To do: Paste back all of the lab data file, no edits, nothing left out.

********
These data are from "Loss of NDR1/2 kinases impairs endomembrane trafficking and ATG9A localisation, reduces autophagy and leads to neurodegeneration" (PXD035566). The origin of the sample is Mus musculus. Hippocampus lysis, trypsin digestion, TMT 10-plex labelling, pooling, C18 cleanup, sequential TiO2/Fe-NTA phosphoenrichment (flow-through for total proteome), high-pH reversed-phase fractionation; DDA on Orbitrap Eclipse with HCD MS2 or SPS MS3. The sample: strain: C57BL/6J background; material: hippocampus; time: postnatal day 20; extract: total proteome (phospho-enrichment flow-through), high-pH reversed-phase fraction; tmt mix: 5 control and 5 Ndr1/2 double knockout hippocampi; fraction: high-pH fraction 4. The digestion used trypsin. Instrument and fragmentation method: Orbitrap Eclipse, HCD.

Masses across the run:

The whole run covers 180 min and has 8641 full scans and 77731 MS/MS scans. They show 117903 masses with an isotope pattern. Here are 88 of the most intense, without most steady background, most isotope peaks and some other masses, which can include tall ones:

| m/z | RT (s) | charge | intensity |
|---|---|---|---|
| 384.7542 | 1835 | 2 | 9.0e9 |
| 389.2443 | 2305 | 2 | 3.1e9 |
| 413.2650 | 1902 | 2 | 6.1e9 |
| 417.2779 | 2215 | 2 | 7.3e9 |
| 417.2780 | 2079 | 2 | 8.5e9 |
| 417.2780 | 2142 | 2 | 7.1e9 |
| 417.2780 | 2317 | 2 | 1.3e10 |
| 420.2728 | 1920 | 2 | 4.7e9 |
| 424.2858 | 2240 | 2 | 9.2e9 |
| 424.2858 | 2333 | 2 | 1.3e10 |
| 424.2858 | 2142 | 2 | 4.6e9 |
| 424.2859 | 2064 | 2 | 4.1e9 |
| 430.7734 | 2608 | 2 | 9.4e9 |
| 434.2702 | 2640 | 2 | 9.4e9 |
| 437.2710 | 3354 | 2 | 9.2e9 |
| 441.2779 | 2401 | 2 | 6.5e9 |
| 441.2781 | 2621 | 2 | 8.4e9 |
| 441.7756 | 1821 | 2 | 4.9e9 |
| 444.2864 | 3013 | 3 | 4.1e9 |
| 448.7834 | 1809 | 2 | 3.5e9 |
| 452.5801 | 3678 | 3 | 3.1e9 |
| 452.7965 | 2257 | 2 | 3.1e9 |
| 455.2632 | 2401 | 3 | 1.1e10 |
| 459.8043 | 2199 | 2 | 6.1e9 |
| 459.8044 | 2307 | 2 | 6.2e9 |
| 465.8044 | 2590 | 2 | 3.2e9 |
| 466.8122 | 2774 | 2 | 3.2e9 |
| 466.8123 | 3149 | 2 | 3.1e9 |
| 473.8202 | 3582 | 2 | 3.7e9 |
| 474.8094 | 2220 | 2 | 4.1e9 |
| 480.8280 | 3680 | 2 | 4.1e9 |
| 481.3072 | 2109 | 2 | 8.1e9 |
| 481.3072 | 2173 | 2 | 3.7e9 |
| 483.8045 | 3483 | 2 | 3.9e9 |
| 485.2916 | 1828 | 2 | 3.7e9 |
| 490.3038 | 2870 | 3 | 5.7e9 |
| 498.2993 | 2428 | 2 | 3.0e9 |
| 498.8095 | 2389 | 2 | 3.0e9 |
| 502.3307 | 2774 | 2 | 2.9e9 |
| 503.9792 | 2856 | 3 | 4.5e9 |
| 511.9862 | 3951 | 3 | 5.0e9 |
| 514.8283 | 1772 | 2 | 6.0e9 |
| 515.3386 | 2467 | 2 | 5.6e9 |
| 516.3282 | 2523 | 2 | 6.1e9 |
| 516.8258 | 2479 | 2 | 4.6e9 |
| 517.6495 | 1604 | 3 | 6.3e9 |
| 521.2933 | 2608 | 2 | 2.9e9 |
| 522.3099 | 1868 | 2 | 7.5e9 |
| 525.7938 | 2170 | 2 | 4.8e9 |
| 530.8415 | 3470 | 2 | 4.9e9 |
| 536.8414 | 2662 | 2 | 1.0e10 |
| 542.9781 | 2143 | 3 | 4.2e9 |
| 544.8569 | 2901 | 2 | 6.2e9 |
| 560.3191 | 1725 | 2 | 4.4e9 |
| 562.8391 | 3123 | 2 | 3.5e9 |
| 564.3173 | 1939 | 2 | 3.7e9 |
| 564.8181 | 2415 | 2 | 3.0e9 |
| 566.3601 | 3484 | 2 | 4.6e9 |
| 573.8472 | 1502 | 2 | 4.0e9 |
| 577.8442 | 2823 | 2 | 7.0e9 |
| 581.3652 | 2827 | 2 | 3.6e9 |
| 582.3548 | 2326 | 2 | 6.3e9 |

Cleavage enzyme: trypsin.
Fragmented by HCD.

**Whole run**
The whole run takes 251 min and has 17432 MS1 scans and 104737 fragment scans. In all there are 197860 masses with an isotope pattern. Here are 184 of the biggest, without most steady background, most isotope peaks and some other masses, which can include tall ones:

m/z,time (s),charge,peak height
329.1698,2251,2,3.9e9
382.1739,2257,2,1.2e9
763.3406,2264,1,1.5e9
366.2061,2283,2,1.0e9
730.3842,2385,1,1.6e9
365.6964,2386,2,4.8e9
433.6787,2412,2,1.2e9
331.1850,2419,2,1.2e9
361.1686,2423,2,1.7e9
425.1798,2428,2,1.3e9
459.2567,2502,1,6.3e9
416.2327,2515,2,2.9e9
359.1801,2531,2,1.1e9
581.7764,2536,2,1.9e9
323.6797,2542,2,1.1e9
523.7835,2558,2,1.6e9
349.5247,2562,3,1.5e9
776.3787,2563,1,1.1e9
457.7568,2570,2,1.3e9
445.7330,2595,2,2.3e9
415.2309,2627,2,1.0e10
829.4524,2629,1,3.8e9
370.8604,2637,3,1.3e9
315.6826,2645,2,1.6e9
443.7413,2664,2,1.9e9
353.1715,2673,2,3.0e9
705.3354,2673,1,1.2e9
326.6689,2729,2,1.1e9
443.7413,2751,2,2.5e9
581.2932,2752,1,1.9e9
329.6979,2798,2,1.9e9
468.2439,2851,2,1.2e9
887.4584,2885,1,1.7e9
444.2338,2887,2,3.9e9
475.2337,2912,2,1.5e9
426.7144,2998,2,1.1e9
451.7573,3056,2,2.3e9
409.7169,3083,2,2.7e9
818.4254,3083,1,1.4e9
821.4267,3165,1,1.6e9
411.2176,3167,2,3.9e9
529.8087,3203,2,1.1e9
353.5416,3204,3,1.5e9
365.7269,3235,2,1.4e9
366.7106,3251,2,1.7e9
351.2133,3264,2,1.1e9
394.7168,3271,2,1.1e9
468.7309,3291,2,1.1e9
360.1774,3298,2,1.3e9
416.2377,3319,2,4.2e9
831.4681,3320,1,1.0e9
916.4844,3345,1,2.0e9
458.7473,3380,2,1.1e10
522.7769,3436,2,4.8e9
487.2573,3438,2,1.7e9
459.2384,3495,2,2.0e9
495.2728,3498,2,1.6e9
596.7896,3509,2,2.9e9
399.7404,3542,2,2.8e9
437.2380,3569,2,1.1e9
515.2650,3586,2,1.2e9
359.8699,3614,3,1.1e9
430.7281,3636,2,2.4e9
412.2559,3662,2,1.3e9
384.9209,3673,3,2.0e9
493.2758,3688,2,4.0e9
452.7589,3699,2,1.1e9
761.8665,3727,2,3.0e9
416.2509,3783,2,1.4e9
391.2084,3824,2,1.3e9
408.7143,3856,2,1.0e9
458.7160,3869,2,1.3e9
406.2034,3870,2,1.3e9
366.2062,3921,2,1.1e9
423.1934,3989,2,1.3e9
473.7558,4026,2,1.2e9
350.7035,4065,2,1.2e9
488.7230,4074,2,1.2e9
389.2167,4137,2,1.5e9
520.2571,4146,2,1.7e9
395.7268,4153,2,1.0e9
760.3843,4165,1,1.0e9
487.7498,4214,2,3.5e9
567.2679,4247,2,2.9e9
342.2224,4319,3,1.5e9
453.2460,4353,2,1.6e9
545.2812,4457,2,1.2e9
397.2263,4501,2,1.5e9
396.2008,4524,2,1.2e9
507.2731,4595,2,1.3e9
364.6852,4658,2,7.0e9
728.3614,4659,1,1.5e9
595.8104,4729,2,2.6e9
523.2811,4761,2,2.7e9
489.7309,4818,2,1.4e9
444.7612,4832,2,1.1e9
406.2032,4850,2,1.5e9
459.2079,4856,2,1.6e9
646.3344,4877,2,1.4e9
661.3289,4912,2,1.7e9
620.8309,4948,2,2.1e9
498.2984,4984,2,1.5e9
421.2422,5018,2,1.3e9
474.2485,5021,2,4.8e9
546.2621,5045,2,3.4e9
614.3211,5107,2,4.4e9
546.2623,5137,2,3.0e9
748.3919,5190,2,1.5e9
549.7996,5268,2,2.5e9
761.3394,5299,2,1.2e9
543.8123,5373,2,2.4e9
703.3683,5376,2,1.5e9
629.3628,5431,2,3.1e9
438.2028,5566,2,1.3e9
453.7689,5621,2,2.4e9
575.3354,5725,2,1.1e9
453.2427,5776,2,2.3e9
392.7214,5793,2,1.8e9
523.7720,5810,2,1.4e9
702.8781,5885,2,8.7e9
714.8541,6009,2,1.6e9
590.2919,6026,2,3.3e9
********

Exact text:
These data are from "Loss of NDR1/2 kinases impairs endomembrane trafficking and ATG9A localisation, reduces autophagy and leads to neurodegeneration" (PXD035566). The origin of the sample is Mus musculus. Hippocampus lysis, trypsin digestion, TMT 10-plex labelling, pooling, C18 cleanup, sequential TiO2/Fe-NTA phosphoenrichment (flow-through for total proteome), high-pH reversed-phase fractionation; DDA on Orbitrap Eclipse with HCD MS2 or SPS MS3. The sample: strain: C57BL/6J background; material: hippocampus; time: postnatal day 20; extract: total proteome (phospho-enrichment flow-through), high-pH reversed-phase fraction; tmt mix: 5 control and 5 Ndr1/2 double knockout hippocampi; fraction: high-pH fraction 4. The digestion used trypsin. Instrument and fragmentation method: Orbitrap Eclipse, HCD.

Masses across the run:

The whole run covers 180 min and has 8641 full scans and 77731 MS/MS scans. They show 117903 masses with an isotope pattern. Here are 88 of the most intense, without most steady background, most isotope peaks and some other masses, which can include tall ones:

| m/z | RT (s) | charge | intensity |
|---|---|---|---|
| 384.7542 | 1835 | 2 | 9.0e9 |
| 389.2443 | 2305 | 2 | 3.1e9 |
| 413.2650 | 1902 | 2 | 6.1e9 |
| 417.2779 | 2215 | 2 | 7.3e9 |
| 417.2780 | 2079 | 2 | 8.5e9 |
| 417.2780 | 2142 | 2 | 7.1e9 |
| 417.2780 | 2317 | 2 | 1.3e10 |
| 420.2728 | 1920 | 2 | 4.7e9 |
| 424.2858 | 2240 | 2 | 9.2e9 |
| 424.2858 | 2333 | 2 | 1.3e10 |
| 424.2858 | 2142 | 2 | 4.6e9 |
| 424.2859 | 2064 | 2 | 4.1e9 |
| 430.7734 | 2608 | 2 | 9.4e9 |
| 434.2702 | 2640 | 2 | 9.4e9 |
| 437.2710 | 3354 | 2 | 9.2e9 |
| 441.2779 | 2401 | 2 | 6.5e9 |
| 441.2781 | 2621 | 2 | 8.4e9 |
| 441.7756 | 1821 | 2 | 4.9e9 |
| 444.2864 | 3013 | 3 | 4.1e9 |
| 448.7834 | 1809 | 2 | 3.5e9 |
| 452.5801 | 3678 | 3 | 3.1e9 |
| 452.7965 | 2257 | 2 | 3.1e9 |
| 455.2632 | 2401 | 3 | 1.1e10 |
| 459.8043 | 2199 | 2 | 6.1e9 |
| 459.8044 | 2307 | 2 | 6.2e9 |
| 465.8044 | 2590 | 2 | 3.2e9 |
| 466.8122 | 2774 | 2 | 3.2e9 |
| 466.8123 | 3149 | 2 | 3.1e9 |
| 473.8202 | 3582 | 2 | 3.7e9 |
| 474.8094 | 2220 | 2 | 4.1e9 |
| 480.8280 | 3680 | 2 | 4.1e9 |
| 481.3072 | 2109 | 2 | 8.1e9 |
| 481.3072 | 2173 | 2 | 3.7e9 |
| 483.8045 | 3483 | 2 | 3.9e9 |
| 485.2916 | 1828 | 2 | 3.7e9 |
| 490.3038 | 2870 | 3 | 5.7e9 |
| 498.2993 | 2428 | 2 | 3.0e9 |
| 498.8095 | 2389 | 2 | 3.0e9 |
| 502.3307 | 2774 | 2 | 2.9e9 |
| 503.9792 | 2856 | 3 | 4.5e9 |
| 511.9862 | 3951 | 3 | 5.0e9 |
| 514.8283 | 1772 | 2 | 6.0e9 |
| 515.3386 | 2467 | 2 | 5.6e9 |
| 516.3282 | 2523 | 2 | 6.1e9 |
| 516.8258 | 2479 | 2 | 4.6e9 |
| 517.6495 | 1604 | 3 | 6.3e9 |
| 521.2933 | 2608 | 2 | 2.9e9 |
| 522.3099 | 1868 | 2 | 7.5e9 |
| 525.7938 | 2170 | 2 | 4.8e9 |
| 530.8415 | 3470 | 2 | 4.9e9 |
| 536.8414 | 2662 | 2 | 1.0e10 |
| 542.9781 | 2143 | 3 | 4.2e9 |
| 544.8569 | 2901 | 2 | 6.2e9 |
| 560.3191 | 1725 | 2 | 4.4e9 |
| 562.8391 | 3123 | 2 | 3.5e9 |
| 564.3173 | 1939 | 2 | 3.7e9 |
| 564.8181 | 2415 | 2 | 3.0e9 |
| 566.3601 | 3484 | 2 | 4.6e9 |
| 573.8472 | 1502 | 2 | 4.0e9 |
| 577.8442 | 2823 | 2 | 7.0e9 |
| 581.3652 | 2827 | 2 | 3.6e9 |
| 582.3548 | 2326 | 2 | 6.3e9 |

Cleavage enzyme: trypsin.
Fragmented by HCD.

**Whole run**
The whole run takes 251 min and has 17432 MS1 scans and 104737 fragment scans. In all there are 197860 masses with an isotope pattern. Here are 184 of the biggest, without most steady background, most isotope peaks and some other masses, which can include tall ones:

m/z,time (s),charge,peak height
329.1698,2251,2,3.9e9
382.1739,2257,2,1.2e9
763.3406,2264,1,1.5e9
366.2061,2283,2,1.0e9
730.3842,2385,1,1.6e9
365.6964,2386,2,4.8e9
433.6787,2412,2,1.2e9
331.1850,2419,2,1.2e9
361.1686,2423,2,1.7e9
425.1798,2428,2,1.3e9
459.2567,2502,1,6.3e9
416.2327,2515,2,2.9e9
359.1801,2531,2,1.1e9
581.7764,2536,2,1.9e9
323.6797,2542,2,1.1e9
523.7835,2558,2,1.6e9
349.5247,2562,3,1.5e9
776.3787,2563,1,1.1e9
457.7568,2570,2,1.3e9
445.7330,2595,2,2.3e9
415.2309,2627,2,1.0e10
829.4524,2629,1,3.8e9
370.8604,2637,3,1.3e9
315.6826,2645,2,1.6e9
443.7413,2664,2,1.9e9
353.1715,2673,2,3.0e9
705.3354,2673,1,1.2e9
326.6689,2729,2,1.1e9
443.7413,2751,2,2.5e9
581.2932,2752,1,1.9e9
329.6979,2798,2,1.9e9
468.2439,2851,2,1.2e9
887.4584,2885,1,1.7e9
444.2338,2887,2,3.9e9
475.2337,2912,2,1.5e9
426.7144,2998,2,1.1e9
451.7573,3056,2,2.3e9
409.7169,3083,2,2.7e9
818.4254,3083,1,1.4e9
821.4267,3165,1,1.6e9
411.2176,3167,2,3.9e9
529.8087,3203,2,1.1e9
353.5416,3204,3,1.5e9
365.7269,3235,2,1.4e9
366.7106,3251,2,1.7e9
351.2133,3264,2,1.1e9
394.7168,3271,2,1.1e9
468.7309,3291,2,1.1e9
360.1774,3298,2,1.3e9
416.2377,3319,2,4.2e9
831.4681,3320,1,1.0e9
916.4844,3345,1,2.0e9
458.7473,3380,2,1.1e10
522.7769,3436,2,4.8e9
487.2573,3438,2,1.7e9
459.2384,3495,2,2.0e9
495.2728,3498,2,1.6e9
596.7896,3509,2,2.9e9
399.7404,3542,2,2.8e9
437.2380,3569,2,1.1e9
515.2650,3586,2,1.2e9
359.8699,3614,3,1.1e9
430.7281,3636,2,2.4e9
412.2559,3662,2,1.3e9
384.9209,3673,3,2.0e9
493.2758,3688,2,4.0e9
452.7589,3699,2,1.1e9
761.8665,3727,2,3.0e9
416.2509,3783,2,1.4e9
391.2084,3824,2,1.3e9
408.7143,3856,2,1.0e9
458.7160,3869,2,1.3e9
406.2034,3870,2,1.3e9
366.2062,3921,2,1.1e9
423.1934,3989,2,1.3e9
473.7558,4026,2,1.2e9
350.7035,4065,2,1.2e9
488.7230,4074,2,1.2e9
389.2167,4137,2,1.5e9
520.2571,4146,2,1.7e9
395.7268,4153,2,1.0e9
760.3843,4165,1,1.0e9
487.7498,4214,2,3.5e9
567.2679,4247,2,2.9e9
342.2224,4319,3,1.5e9
453.2460,4353,2,1.6e9
545.2812,4457,2,1.2e9
397.2263,4501,2,1.5e9
396.2008,4524,2,1.2e9
507.2731,4595,2,1.3e9
364.6852,4658,2,7.0e9
728.3614,4659,1,1.5e9
595.8104,4729,2,2.6e9
523.2811,4761,2,2.7e9
489.7309,4818,2,1.4e9
444.7612,4832,2,1.1e9
406.2032,4850,2,1.5e9
459.2079,4856,2,1.6e9
646.3344,4877,2,1.4e9
661.3289,4912,2,1.7e9
620.8309,4948,2,2.1e9
498.2984,4984,2,1.5e9
421.2422,5018,2,1.3e9
474.2485,5021,2,4.8e9
546.2621,5045,2,3.4e9
614.3211,5107,2,4.4e9
546.2623,5137,2,3.0e9
748.3919,5190,2,1.5e9
549.7996,5268,2,2.5e9
761.3394,5299,2,1.2e9
543.8123,5373,2,2.4e9
703.3683,5376,2,1.5e9
629.3628,5431,2,3.1e9
438.2028,5566,2,1.3e9
453.7689,5621,2,2.4e9
575.3354,5725,2,1.1e9
453.2427,5776,2,2.3e9
392.7214,5793,2,1.8e9
523.7720,5810,2,1.4e9
702.8781,5885,2,8.7e9
714.8541,6009,2,1.6e9
590.2919,6026,2,3.3e9